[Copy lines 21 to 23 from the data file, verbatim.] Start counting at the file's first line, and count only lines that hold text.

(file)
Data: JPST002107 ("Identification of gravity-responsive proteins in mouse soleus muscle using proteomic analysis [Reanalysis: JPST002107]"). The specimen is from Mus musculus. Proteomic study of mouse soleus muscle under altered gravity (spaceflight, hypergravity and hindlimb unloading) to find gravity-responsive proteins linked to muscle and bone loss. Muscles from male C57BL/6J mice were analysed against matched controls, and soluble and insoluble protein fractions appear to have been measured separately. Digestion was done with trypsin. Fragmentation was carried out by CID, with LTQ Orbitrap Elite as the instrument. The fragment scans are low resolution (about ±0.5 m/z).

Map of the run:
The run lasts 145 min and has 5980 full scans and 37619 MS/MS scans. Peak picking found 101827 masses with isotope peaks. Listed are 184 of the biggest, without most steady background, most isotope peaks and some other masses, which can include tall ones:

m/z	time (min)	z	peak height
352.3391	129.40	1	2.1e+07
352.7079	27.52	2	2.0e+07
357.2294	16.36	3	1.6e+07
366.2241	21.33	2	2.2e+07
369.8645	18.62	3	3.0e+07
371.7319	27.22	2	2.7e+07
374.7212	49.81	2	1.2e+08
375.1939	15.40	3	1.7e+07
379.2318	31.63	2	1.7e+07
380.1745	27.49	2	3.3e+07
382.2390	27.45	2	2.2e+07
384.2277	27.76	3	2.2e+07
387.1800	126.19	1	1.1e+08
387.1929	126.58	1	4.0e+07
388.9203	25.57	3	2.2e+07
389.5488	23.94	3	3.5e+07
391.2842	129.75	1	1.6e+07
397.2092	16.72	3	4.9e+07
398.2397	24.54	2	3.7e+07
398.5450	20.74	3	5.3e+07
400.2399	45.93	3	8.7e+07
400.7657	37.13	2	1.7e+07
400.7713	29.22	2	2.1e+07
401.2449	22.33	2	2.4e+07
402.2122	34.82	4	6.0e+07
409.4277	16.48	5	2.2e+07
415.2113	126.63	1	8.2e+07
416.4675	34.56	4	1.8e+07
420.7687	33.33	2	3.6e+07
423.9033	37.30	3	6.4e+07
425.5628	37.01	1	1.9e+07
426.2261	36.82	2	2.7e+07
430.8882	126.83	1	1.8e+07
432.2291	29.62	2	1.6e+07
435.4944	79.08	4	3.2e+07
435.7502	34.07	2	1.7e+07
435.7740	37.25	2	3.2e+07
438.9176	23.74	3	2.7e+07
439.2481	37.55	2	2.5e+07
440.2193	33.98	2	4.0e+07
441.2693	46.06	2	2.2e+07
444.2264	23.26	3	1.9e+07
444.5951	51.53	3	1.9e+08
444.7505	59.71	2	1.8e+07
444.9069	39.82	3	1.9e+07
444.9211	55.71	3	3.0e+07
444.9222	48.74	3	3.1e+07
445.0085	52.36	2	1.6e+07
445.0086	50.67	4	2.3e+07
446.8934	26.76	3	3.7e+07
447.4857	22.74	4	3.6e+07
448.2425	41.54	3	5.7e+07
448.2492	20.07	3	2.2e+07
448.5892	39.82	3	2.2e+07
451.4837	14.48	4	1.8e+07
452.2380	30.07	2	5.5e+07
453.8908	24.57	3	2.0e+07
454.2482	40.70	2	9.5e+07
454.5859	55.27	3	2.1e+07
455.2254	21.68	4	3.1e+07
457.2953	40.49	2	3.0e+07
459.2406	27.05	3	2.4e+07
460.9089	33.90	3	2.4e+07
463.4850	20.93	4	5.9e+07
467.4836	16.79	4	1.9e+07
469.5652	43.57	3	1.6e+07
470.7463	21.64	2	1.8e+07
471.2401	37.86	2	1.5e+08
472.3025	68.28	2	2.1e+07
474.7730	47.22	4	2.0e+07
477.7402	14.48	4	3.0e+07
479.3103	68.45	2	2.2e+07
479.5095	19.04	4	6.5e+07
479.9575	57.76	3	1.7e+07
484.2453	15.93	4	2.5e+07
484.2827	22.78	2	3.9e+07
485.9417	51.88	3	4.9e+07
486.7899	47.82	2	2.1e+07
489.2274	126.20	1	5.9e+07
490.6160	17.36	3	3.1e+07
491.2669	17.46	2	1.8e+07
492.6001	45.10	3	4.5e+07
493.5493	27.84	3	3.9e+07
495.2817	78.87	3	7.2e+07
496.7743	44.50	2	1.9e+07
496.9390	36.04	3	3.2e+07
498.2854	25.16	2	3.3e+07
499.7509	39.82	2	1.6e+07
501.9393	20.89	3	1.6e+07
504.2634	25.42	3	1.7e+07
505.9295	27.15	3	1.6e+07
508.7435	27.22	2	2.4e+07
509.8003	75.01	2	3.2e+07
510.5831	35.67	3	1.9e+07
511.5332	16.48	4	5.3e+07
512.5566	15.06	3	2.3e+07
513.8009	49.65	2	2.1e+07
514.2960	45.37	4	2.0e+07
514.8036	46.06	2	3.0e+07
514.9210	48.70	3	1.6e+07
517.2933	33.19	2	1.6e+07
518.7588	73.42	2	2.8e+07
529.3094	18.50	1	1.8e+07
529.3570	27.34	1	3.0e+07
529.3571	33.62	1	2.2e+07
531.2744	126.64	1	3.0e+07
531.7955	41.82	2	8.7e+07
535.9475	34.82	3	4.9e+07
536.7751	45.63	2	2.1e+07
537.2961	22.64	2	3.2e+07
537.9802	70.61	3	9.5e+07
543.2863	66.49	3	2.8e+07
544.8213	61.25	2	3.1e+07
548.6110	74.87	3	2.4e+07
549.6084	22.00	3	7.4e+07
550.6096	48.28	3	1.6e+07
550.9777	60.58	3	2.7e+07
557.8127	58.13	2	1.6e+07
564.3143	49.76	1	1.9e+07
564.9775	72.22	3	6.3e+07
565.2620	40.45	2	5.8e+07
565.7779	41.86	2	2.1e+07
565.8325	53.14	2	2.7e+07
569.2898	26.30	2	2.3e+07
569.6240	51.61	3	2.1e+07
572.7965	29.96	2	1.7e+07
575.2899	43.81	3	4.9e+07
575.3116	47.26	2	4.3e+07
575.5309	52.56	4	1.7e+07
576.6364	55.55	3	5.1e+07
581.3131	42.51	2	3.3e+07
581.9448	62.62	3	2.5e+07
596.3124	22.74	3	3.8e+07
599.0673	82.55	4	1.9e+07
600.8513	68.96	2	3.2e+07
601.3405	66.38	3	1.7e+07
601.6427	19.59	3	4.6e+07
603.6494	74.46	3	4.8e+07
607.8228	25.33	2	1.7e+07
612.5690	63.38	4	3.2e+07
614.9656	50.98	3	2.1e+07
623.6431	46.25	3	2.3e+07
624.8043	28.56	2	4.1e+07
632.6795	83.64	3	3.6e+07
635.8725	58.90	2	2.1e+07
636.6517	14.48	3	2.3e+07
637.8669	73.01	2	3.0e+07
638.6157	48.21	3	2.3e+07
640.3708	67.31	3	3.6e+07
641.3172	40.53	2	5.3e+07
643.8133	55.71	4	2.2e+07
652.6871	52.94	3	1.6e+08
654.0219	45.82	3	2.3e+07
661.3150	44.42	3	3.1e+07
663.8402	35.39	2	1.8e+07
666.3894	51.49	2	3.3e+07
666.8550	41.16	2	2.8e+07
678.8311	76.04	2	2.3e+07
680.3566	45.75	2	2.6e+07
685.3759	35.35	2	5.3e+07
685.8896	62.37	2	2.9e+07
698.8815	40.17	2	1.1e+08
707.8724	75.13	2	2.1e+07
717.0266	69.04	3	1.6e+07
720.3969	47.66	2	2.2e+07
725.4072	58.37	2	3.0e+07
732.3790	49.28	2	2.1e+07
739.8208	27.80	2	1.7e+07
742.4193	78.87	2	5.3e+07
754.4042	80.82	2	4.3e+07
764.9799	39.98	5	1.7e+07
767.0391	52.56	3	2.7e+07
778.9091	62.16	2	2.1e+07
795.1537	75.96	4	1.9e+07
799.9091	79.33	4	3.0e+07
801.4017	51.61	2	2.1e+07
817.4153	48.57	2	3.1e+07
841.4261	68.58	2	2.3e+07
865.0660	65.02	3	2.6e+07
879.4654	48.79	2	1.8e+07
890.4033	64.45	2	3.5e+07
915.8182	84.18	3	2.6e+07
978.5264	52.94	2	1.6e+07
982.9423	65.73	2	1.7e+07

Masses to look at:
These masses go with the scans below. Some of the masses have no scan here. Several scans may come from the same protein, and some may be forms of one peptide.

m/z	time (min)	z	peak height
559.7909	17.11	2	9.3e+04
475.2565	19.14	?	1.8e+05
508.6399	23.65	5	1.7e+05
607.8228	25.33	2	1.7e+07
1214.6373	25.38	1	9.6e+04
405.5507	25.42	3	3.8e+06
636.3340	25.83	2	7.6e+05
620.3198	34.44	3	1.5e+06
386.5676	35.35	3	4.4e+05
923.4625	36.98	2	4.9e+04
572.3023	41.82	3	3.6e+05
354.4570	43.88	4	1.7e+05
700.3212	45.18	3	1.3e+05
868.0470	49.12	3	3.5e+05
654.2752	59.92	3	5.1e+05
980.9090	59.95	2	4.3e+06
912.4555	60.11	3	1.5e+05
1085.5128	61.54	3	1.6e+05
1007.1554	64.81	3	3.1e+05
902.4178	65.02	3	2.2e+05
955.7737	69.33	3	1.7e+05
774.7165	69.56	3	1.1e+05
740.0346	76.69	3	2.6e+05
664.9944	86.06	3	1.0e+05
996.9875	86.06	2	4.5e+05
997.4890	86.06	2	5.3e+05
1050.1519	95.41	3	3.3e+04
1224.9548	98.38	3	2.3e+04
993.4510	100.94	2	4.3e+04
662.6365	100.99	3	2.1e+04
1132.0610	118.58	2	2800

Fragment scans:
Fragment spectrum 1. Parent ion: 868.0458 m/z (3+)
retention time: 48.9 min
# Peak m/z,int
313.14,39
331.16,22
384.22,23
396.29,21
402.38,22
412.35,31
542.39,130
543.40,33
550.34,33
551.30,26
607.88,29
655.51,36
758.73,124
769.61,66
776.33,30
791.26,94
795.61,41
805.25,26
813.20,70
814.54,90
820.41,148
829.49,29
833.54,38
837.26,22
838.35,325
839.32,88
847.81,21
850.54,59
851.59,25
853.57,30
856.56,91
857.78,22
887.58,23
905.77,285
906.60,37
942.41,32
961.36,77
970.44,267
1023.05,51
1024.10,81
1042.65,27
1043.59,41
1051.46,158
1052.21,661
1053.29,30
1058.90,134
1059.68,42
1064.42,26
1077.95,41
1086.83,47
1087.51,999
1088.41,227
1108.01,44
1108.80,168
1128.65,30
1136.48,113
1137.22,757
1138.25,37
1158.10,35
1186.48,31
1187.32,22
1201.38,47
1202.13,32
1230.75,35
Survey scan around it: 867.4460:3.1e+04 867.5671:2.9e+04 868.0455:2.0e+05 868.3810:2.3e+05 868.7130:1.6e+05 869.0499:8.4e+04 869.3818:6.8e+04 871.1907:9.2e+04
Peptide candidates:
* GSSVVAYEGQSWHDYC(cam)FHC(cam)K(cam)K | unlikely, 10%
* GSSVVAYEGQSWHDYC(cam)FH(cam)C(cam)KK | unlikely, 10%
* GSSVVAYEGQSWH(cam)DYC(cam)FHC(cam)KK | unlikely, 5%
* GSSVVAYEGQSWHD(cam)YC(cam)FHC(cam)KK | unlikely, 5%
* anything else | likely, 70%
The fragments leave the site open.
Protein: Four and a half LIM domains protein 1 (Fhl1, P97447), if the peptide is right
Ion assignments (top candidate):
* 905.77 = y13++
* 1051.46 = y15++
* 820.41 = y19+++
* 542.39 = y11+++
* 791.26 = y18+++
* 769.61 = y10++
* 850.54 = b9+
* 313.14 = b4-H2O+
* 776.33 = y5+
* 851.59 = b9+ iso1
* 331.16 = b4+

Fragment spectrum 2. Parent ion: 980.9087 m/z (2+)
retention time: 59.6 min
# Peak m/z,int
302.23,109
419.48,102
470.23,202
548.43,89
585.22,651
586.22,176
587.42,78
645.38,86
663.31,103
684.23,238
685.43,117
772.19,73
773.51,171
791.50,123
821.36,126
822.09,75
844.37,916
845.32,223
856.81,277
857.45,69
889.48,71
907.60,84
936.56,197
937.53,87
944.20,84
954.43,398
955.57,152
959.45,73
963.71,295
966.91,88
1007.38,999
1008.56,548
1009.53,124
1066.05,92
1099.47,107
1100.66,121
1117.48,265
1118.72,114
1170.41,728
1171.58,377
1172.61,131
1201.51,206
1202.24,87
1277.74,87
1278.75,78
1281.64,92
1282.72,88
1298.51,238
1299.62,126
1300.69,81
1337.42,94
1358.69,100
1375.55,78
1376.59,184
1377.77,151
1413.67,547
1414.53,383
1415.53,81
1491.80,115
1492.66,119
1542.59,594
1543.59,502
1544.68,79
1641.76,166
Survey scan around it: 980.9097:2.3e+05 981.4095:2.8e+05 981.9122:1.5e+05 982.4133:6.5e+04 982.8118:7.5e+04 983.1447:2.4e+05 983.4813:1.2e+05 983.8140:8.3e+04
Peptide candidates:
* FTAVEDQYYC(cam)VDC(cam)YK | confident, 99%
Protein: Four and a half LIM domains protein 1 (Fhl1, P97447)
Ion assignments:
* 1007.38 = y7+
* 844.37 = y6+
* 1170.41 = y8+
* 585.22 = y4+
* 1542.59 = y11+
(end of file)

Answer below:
391.2842	129.75	1	1.6e+07
397.2092	16.72	3	4.9e+07
398.2397	24.54	2	3.7e+07